Tuesday, 6 November 2012

This bird has flown.

I used to ride my bike out and about the sallow streets of Scunthorpe. People to see, places to be – busy busy busy me. There was a sense of freedom in having a set of wheels that could propel you from A to B (then down to Zee). I never progressed to a moped – or a Honda 50cc – it was pedal power. I would cycle out to Normanby Hall up and over that steeltown to pastures new and fresh. Escape the town. Searching for some tranquillity, well some privacy. And when you are young and run free [keep your teeth nice and clean] you feel alright.

You feel that anything just might be possible.

And I’ve been thinking about this green and pleasant land somewhat. England’s dream an all that. Those flashes of countryside and the urge to go running through fields and meadows – all bowlheaded youth and innocence.

You know when I look at this town – brings me right down.

Which brings me to Kes.Most things eventually arrive at that film’s door. It’s why I do what I do I guess.

I can’t exactly pinpoint when I saw this film. I feel I lived it. It felt incredibly alive to me. That opening sequence of shadow and silence – as bags filled with newspapers are shipped round streets by children on bikes and worn out shoes. I used to post the papers. I used to post the letters. Solitary jobs with banal chit chat in between.

I’ve spent my life doing that.

And I mean the chit chat is banal whilst at work. It’s hard to get to know a person when you wear the suit and carry the clipboard. Well ipad these days – we’re all hyperlinked now maaaan.

But back to the film with the bird in.

It’s a film that seeps beneath the skin. All extinguished hope and brutality. And this is where the score is so important. I am fan of the sound in film. The need to guide and explain through timbre and tone. I like its absence and its abundance in the frame – it helps a film if you can feel it to. John Cameron’s pastoral shadings grounded in the blown and plucked instrumentation of a quintet ready to conjure up hope and cheer whilst ultimately pegged to the melancholic and solitary, is both haunting and exhilarating. I wanna be free – free as a bird. This combination of simple instrumentation that documents the countryside and floats on air whilst tethered to that fragile state on land makes my heart bleed.

As I get older – and believe me it seems to becoming thick and fast – swift and sharp I return to that beautiful film and wonderful score. Emma bought it for me. A simple CD of soaring tunes. Untethered in Jarvis Cocker’s words as John Cameron composes and conducts this five piece to flight. English composers need sharing. We don’t share enough of this. This music is not about winning competitions. This is cold houses and bingo callers, booze in pubs and fights and chips. It is not a fairytale. It is music to soundtrack the humdrum – the inevitable - yet it asks us to want that little bit more.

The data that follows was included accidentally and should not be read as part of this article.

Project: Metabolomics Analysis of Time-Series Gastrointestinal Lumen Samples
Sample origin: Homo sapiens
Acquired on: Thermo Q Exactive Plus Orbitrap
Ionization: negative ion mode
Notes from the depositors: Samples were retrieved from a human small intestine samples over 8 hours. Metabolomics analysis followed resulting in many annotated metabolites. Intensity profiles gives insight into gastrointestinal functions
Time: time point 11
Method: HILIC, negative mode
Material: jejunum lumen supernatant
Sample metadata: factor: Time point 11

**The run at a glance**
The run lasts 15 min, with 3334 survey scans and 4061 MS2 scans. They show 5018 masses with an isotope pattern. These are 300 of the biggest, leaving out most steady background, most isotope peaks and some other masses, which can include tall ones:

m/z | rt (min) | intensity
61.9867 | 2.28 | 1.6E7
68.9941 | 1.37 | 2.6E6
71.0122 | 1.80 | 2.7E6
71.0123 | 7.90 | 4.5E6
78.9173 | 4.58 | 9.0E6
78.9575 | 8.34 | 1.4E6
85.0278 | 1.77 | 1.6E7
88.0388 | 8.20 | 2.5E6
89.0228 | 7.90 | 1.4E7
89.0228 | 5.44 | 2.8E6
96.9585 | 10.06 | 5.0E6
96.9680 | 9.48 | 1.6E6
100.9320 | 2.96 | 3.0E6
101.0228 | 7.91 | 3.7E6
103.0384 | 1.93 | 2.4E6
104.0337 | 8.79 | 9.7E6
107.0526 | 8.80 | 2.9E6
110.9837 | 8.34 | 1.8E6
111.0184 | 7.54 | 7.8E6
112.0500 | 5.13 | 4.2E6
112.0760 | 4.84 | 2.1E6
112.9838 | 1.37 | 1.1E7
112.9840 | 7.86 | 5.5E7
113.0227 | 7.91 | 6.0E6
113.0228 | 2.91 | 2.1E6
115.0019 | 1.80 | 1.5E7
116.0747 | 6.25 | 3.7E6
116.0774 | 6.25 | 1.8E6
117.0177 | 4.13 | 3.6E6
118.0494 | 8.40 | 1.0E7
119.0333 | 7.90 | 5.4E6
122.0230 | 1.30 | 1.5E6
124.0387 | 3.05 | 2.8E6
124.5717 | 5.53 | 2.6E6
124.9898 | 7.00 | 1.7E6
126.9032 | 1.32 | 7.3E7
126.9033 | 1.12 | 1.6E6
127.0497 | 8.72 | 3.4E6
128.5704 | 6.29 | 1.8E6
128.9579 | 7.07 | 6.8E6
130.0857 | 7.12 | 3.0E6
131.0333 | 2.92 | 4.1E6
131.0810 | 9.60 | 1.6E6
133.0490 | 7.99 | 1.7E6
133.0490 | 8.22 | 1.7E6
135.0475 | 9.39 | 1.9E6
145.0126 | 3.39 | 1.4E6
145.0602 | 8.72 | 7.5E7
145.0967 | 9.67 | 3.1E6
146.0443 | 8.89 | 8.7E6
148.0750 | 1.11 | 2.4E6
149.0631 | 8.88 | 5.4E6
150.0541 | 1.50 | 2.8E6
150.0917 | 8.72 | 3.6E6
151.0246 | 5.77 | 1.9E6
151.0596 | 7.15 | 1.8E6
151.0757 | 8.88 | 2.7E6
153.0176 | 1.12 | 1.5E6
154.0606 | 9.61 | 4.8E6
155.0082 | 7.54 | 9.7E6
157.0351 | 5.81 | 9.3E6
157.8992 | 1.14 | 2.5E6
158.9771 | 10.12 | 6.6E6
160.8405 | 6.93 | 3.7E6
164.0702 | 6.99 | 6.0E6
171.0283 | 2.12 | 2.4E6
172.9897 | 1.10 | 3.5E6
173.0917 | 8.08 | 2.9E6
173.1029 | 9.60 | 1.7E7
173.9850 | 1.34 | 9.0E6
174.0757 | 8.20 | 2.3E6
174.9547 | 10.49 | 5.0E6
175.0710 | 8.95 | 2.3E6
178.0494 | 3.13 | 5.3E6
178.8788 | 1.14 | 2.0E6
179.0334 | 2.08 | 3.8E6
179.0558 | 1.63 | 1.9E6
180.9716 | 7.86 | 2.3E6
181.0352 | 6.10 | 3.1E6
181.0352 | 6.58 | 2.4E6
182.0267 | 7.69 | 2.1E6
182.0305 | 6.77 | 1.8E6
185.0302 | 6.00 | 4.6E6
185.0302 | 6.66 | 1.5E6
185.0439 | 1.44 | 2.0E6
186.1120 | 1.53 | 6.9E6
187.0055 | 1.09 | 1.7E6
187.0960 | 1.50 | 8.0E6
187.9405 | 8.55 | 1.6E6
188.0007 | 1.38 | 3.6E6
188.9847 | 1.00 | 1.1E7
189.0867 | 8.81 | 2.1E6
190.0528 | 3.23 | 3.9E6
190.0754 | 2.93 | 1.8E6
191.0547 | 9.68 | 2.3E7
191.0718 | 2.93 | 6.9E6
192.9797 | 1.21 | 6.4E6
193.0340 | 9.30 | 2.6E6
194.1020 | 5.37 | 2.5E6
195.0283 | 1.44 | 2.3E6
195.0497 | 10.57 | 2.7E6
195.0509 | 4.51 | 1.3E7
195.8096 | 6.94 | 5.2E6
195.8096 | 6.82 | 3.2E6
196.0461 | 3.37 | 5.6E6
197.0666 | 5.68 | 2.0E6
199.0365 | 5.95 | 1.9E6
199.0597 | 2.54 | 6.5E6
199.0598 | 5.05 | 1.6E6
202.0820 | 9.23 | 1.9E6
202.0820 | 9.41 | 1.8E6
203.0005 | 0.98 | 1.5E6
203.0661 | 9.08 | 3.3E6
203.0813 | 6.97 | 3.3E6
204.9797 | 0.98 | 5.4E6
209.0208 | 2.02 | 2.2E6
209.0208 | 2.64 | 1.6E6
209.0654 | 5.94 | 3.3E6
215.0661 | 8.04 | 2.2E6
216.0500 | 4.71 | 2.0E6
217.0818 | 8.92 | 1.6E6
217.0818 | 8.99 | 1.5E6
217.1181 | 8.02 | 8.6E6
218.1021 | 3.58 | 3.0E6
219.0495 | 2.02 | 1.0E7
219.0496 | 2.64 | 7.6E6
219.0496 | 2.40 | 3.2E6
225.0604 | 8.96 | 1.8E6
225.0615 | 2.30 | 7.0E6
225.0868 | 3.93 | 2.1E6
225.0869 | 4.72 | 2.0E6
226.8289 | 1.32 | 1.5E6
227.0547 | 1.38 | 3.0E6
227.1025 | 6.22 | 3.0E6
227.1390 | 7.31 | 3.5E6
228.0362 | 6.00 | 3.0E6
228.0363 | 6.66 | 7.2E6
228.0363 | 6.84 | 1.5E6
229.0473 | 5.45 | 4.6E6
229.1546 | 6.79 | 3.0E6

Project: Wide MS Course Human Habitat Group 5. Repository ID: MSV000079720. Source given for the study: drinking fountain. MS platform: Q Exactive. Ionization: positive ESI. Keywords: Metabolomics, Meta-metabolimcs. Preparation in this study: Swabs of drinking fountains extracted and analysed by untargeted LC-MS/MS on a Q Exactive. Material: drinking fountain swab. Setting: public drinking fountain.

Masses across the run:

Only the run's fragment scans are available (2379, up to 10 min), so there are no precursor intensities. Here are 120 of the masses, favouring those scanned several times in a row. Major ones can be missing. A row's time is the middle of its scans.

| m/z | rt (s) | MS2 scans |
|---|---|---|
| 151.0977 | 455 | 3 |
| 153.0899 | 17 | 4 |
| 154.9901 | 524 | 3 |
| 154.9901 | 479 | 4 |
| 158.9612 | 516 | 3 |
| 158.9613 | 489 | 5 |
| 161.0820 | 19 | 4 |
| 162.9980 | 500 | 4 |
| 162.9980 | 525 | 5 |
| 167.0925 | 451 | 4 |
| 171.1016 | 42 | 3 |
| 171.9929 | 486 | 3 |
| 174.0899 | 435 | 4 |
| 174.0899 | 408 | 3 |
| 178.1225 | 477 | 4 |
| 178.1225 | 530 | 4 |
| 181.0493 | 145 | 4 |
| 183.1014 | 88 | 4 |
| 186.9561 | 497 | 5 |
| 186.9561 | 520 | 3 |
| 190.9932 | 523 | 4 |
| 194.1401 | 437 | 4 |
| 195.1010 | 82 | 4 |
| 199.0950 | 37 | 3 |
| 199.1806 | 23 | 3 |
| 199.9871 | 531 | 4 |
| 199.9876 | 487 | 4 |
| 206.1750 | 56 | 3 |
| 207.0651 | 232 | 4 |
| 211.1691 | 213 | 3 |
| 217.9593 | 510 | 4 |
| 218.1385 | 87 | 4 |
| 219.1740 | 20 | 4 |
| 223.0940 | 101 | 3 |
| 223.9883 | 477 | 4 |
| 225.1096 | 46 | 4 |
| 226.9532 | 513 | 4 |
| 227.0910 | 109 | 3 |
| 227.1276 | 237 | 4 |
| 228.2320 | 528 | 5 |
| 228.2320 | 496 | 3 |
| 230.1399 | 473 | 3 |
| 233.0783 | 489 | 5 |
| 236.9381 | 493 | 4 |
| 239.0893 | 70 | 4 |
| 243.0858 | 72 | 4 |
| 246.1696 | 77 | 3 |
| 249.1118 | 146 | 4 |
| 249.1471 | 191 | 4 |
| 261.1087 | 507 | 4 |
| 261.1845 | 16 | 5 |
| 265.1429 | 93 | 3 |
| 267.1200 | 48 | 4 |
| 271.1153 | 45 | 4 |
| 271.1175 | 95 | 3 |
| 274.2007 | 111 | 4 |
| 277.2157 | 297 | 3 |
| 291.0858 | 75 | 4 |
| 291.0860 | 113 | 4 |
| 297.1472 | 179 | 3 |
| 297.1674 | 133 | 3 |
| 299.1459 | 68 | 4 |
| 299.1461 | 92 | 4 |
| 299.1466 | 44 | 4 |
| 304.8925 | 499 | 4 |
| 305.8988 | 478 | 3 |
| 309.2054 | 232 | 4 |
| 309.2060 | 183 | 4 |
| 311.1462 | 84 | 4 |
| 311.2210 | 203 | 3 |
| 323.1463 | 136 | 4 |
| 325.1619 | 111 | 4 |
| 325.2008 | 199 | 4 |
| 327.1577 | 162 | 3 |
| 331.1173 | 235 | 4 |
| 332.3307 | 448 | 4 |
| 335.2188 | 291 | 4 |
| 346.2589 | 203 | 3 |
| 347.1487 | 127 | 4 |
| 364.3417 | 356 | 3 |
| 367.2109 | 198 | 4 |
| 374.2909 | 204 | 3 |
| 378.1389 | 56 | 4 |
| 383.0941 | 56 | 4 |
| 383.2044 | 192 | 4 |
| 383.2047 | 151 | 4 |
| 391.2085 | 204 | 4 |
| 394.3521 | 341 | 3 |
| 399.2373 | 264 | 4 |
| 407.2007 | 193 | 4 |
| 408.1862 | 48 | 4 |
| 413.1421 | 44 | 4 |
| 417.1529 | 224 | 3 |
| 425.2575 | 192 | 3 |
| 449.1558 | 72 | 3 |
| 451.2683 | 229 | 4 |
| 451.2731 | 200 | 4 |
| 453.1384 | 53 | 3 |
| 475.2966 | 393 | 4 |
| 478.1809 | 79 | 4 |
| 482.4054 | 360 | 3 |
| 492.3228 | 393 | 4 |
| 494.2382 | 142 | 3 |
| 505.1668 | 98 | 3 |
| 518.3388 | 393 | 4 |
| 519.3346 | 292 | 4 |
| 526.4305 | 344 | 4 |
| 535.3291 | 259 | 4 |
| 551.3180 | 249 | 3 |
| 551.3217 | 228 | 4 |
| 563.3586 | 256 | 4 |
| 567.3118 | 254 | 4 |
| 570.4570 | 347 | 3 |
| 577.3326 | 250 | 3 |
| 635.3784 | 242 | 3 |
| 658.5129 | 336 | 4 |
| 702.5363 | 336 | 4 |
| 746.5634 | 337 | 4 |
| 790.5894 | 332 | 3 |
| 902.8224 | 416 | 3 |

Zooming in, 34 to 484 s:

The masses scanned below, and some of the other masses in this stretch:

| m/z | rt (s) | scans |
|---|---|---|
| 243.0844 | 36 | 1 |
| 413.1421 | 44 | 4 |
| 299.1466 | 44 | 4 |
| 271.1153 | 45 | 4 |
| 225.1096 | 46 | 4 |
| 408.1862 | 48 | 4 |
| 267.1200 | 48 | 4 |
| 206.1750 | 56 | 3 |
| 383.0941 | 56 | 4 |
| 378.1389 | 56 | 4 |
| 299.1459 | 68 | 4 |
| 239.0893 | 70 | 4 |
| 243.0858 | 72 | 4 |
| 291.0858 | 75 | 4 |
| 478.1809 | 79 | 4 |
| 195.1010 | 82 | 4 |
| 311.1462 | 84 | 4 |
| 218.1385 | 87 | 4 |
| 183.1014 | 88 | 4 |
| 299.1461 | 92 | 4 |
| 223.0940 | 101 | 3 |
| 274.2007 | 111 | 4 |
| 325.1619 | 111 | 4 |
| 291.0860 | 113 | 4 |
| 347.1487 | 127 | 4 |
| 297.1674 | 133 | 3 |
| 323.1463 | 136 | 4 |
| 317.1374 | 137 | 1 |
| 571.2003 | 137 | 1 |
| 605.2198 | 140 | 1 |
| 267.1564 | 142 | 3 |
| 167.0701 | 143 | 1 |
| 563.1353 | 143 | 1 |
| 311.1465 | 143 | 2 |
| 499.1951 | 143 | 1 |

It is socialist in sound – egalitarian in spirit.

I caught a moment of Downton or some other serialised shit that only has the working class as servants. There are no other depictions of them – of us these days. Unless you count the horrorshow of public aping and baiting from Jeremy Kyle to Britain’s got Talent. You see Hines had a care – Loach had this film made. They want us to have a voice even if we fucking choke it ourselves. There’s nothing wrong in being eduated you know. Nothing wrong about that. It gives you some choice – not a great deal – but something better.

There is thought in every moment of this film.

This is not a soundtrack of the time. It resonates now. Thought given to frame and direction as Cameron scores this tragedy from beginning to end. They used a clip from the film in the Olympics they didn’t use Cameron’s score. Missed opportunity – and I thought Cocker was involved.

Having children and being so close to those pit villages when I was younger and swaddled in this industrial life reminds me that choices might have changed for the youth but the class system still fucking grinds you down. And Cameron’s music serves to remind us that we deserve better. There’s nothing wrong in escape – of wanting some beauty in your life. Casper wasn’t looking to tear down this existence – he wasn’t a poster boy for Thatcherism – Casper sought his beauty in nature – in the opposite of the filth – he was still full of fury though.

We’re all full of fury at times. Little fury things.

There’s no real point discussing the film here. You either know it or you don’t. Suffice to say that it’s in most things that I do – the humour, the politics and the style. I once taught a Film Studies class who bought me a signed poster by the cast, Hines and Loach as a leaving present. It wasn’t ironic – they loved Kes too. I want it shown on the BBC on a monthly basis – so it gets stumbled upon by the unassuming. Either that or it goes head to head with the X Factor.

The bird wins every time.

I want my children to have some opportunities. I want them to be able to listen to music like this. I want them to do what they want. I will not let them have their wings clipped.

John Cameron re-wrote Whole Lotta Love too – the TOTP theme tune. That was different from this. But you know there’s a few sides to everyone.

This is from Kes. Listen.